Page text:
Paul recognised a global movement towards reevaluating ranking systems, anticipating a pivotal shift away from ranking-based learning assessments in academia. He discussed the growing influence of open science initiatives on research funding and interdisciplinary collaboration, without observing any negative effect in grant acquisition. Both speakers emphasised the internal and external benefits of opting out, including enhanced institutional visibility and reputation, and attractiveness to prospective academics.

Session 2: the rise of alternatives and future outlook for the association

Ludo Waltman (scientific director of the Centre for Science and Technology Studies (CWTS), Leiden University) opened the second part of our workshop by presenting the new Open Ranking of the CWTS Leiden Ranking. Ludo underlined the importance of providing universities with statistics and benchmarking aligned with open science principles.

He introduced the Leiden Ranking Open Edition, launched in January 2024. Unlike traditional rankings that rely on closed data often from commercial sources such as the Web of Science, the Leiden Ranking Open Edition uses open data sourced from OpenAlex. Ludo referred to key initiatives in the sector, such as the report from the University of the Netherlands "Ranking the University" and CoARA (discussed here). Ludo also highlighted the Barcelona Declaration on Open Research Information, a collaborative effort involving over 25 research information experts from organisations involved in research funding, evaluation, and open infrastructure, published in April 2024.

Ludo encouraged participants to move away from a ranking system dominated by a few entities and instead encouraged universities to focus on rankings that align with their specific purposes and goals. He expressed hope that increased transparency would lead to improvements in ranking methodologies and outcomes.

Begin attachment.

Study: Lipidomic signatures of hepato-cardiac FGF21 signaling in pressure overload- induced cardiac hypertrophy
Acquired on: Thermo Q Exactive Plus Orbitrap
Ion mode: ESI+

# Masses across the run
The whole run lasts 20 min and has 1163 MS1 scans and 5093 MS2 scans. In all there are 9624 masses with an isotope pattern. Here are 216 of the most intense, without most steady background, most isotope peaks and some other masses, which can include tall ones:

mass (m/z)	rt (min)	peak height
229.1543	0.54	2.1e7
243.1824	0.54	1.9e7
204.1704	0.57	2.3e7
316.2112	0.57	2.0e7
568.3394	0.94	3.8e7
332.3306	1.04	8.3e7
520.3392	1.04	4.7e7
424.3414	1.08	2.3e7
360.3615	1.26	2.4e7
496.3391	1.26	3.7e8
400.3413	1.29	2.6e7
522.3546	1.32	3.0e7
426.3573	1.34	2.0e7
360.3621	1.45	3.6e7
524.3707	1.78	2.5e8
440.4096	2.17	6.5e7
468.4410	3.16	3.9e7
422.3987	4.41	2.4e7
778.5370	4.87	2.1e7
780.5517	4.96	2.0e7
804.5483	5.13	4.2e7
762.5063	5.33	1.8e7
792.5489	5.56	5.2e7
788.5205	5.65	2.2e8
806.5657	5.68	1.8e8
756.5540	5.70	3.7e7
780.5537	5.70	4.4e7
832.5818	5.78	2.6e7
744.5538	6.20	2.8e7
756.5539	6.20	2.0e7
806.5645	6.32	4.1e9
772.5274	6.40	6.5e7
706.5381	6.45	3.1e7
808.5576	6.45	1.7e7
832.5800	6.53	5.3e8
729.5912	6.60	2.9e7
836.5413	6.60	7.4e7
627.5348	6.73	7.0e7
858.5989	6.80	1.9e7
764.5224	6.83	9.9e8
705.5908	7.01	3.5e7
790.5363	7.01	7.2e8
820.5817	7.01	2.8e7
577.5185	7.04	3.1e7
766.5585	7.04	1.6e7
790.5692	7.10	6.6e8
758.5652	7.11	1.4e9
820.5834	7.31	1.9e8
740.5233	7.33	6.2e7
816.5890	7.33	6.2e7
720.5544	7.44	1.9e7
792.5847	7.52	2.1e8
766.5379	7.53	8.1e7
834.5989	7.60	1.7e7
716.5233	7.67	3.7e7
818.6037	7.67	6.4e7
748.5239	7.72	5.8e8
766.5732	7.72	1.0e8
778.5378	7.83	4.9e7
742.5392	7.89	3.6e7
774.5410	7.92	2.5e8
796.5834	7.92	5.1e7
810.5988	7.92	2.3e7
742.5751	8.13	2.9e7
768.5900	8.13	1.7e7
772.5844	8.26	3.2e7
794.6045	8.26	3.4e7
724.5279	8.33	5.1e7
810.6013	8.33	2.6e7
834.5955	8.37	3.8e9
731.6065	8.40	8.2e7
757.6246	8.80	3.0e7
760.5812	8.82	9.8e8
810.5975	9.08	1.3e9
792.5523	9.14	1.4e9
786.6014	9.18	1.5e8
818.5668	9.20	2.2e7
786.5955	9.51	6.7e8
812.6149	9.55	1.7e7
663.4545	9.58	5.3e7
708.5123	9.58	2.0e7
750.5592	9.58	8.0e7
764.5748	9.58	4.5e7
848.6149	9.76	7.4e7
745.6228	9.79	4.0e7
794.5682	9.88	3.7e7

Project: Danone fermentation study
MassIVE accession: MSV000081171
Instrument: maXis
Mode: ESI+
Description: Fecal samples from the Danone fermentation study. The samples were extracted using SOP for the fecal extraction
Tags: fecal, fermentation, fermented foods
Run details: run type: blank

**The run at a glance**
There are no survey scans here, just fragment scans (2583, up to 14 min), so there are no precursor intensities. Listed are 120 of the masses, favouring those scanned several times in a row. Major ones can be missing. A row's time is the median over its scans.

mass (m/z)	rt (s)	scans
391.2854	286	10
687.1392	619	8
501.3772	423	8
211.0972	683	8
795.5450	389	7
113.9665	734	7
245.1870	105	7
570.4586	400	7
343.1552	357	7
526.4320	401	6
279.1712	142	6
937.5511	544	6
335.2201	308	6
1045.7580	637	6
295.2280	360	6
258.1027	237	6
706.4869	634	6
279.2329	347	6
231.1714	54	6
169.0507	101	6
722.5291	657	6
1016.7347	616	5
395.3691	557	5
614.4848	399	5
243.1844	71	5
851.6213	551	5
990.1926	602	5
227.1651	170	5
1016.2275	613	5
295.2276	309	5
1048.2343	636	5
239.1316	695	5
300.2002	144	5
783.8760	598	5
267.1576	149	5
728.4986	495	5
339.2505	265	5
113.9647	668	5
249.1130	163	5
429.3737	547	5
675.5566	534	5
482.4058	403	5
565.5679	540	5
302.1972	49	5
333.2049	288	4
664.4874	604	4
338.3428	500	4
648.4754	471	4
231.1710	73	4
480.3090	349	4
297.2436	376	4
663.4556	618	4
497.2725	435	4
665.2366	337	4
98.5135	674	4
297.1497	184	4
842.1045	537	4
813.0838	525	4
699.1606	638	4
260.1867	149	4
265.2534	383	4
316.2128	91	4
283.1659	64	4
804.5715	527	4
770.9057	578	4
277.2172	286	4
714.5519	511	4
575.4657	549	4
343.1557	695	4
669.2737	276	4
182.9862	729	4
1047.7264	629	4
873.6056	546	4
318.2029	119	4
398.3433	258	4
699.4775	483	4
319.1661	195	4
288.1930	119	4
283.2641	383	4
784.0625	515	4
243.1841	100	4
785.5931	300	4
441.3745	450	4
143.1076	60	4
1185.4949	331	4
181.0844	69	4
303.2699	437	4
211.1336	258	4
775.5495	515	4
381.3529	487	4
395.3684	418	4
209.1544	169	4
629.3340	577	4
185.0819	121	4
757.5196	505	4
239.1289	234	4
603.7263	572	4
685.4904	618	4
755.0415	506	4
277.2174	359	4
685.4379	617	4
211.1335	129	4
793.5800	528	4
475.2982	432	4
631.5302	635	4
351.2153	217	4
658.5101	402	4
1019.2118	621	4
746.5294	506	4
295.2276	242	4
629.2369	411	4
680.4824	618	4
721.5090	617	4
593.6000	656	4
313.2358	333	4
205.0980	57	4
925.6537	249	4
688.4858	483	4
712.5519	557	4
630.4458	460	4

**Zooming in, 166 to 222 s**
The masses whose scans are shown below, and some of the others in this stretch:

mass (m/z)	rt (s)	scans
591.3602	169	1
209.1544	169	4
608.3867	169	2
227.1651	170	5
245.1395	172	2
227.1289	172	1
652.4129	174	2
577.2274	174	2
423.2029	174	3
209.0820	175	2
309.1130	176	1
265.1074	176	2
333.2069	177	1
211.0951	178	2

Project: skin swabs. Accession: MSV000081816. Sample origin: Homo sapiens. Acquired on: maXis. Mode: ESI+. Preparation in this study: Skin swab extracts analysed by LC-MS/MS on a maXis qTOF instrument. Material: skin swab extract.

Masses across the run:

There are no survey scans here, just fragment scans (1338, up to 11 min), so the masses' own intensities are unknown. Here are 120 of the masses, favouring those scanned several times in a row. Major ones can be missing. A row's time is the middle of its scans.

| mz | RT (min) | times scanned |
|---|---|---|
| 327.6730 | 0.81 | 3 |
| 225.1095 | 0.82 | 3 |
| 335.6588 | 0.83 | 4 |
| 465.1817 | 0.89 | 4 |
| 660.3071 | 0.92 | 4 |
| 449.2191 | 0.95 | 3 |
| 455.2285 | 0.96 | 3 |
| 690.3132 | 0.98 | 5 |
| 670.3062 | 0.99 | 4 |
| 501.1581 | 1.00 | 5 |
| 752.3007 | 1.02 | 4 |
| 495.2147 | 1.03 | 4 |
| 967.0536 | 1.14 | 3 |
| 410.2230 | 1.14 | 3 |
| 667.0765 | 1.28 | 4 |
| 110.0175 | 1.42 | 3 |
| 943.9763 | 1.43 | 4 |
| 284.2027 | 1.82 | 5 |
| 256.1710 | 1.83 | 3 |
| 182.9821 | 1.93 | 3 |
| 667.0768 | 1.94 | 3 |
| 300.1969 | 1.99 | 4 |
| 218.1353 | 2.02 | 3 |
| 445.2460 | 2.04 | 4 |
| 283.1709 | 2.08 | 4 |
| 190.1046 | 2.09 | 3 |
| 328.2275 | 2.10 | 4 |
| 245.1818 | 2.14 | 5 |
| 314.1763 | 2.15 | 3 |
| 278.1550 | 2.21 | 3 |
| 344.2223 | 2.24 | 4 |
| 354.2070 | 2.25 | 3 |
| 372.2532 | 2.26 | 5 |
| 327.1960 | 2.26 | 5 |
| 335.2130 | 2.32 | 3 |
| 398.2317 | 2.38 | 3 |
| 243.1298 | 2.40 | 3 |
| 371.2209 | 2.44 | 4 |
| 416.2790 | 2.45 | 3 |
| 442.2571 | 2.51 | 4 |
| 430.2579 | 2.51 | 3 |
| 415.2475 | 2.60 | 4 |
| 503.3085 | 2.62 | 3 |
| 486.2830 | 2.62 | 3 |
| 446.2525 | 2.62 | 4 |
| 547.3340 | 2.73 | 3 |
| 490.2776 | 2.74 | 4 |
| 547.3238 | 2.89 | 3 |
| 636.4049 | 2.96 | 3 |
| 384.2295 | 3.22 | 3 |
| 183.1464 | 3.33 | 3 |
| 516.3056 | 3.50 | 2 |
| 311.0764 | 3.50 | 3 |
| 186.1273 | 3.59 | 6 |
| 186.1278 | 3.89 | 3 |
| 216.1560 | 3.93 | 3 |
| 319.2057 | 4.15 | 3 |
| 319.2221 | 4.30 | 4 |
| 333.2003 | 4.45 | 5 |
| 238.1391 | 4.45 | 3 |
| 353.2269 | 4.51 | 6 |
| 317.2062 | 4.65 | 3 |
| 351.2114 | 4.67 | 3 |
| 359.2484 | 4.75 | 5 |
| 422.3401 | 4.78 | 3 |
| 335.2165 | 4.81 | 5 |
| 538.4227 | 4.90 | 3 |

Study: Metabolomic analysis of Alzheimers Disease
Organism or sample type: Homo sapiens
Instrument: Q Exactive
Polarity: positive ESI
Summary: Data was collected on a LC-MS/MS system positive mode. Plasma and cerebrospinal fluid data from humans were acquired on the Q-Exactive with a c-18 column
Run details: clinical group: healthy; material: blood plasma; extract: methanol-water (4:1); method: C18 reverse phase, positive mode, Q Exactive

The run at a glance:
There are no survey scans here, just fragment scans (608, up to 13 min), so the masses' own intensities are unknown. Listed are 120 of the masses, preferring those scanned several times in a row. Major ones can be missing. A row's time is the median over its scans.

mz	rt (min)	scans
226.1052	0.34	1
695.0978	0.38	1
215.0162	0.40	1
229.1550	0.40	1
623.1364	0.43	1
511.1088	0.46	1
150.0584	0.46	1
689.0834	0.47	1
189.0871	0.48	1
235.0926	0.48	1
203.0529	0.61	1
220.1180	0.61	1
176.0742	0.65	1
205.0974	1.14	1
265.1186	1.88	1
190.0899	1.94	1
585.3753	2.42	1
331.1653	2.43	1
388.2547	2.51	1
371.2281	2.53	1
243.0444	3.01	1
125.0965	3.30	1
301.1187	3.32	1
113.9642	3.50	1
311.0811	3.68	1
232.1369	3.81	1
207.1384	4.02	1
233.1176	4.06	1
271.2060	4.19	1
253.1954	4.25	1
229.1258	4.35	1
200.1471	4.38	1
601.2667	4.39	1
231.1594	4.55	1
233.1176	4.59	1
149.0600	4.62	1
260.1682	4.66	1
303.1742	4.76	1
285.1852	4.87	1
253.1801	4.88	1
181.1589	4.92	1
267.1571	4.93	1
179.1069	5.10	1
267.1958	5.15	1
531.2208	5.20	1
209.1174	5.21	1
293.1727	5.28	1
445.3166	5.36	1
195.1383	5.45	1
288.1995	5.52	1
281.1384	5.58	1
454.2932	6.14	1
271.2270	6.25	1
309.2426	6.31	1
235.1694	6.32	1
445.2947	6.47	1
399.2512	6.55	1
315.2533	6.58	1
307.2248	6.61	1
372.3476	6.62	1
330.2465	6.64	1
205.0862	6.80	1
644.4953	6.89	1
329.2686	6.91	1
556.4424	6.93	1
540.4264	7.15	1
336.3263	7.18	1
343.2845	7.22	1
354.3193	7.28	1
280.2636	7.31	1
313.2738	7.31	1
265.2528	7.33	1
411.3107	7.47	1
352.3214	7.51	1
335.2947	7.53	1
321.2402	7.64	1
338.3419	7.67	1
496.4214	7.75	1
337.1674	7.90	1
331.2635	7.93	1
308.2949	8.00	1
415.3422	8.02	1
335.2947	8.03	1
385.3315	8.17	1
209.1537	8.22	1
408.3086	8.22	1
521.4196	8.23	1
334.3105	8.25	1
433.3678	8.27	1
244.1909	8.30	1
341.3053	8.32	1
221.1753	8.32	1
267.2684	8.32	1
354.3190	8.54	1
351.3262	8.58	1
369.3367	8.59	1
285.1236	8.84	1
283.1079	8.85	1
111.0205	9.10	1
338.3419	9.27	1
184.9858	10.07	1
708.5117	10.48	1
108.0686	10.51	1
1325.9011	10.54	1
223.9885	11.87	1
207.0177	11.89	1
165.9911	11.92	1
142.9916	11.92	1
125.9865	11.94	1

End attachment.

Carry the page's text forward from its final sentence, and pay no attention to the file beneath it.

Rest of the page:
Following up on a short report on the ‘More than our rank’ initiative, Aldo Torrebruno (Senior officer, Planning and Control unit, Politecnico di Milano), mentioned that the university is currently evaluating whether they should continue participating in the initiative. He emphasised the importance of providing universities with benchmarking opportunities without the pressure imposed by traditional rankings.

Group discussions and conclusions

During both workshop sessions, participants engaged in small group discussions. At the end of the first session, they mapped their opinions visually on a scale from “This is the beginning of the end of commercial rankings” to “Status quo: nothing much will change,” showing how they viewed the ranking landscape. Based on these maps, participants split into five groups with similar views to discuss their thoughts together.

After the second session, participants formed small groups, each focusing on a specific question. Some groups explored how to improve traditional league tables, while others looked into alternative ways to analyse data and set new goals for evaluating universities. Each group brainstormed ideas and explored potential steps to take next, both for their own university, and for our association.

The conclusions from these discussions were shared during a final session, and they will be included in an upcoming workshop report.

Presentations and pictures

Presentation by Paul Boselie (UU)

Presentation by Manuela Höfler and Rüdiger Mutz (UZH)

Presentation by Ludo Waltman (CWTS Leiden Rankings)

Pictures of the meetings at KTH Royal Institute of Technology in Stockholm are available on our Flickr.


For more information, please contact our Junior Advisor for Education and Benchmark Touko Närhi.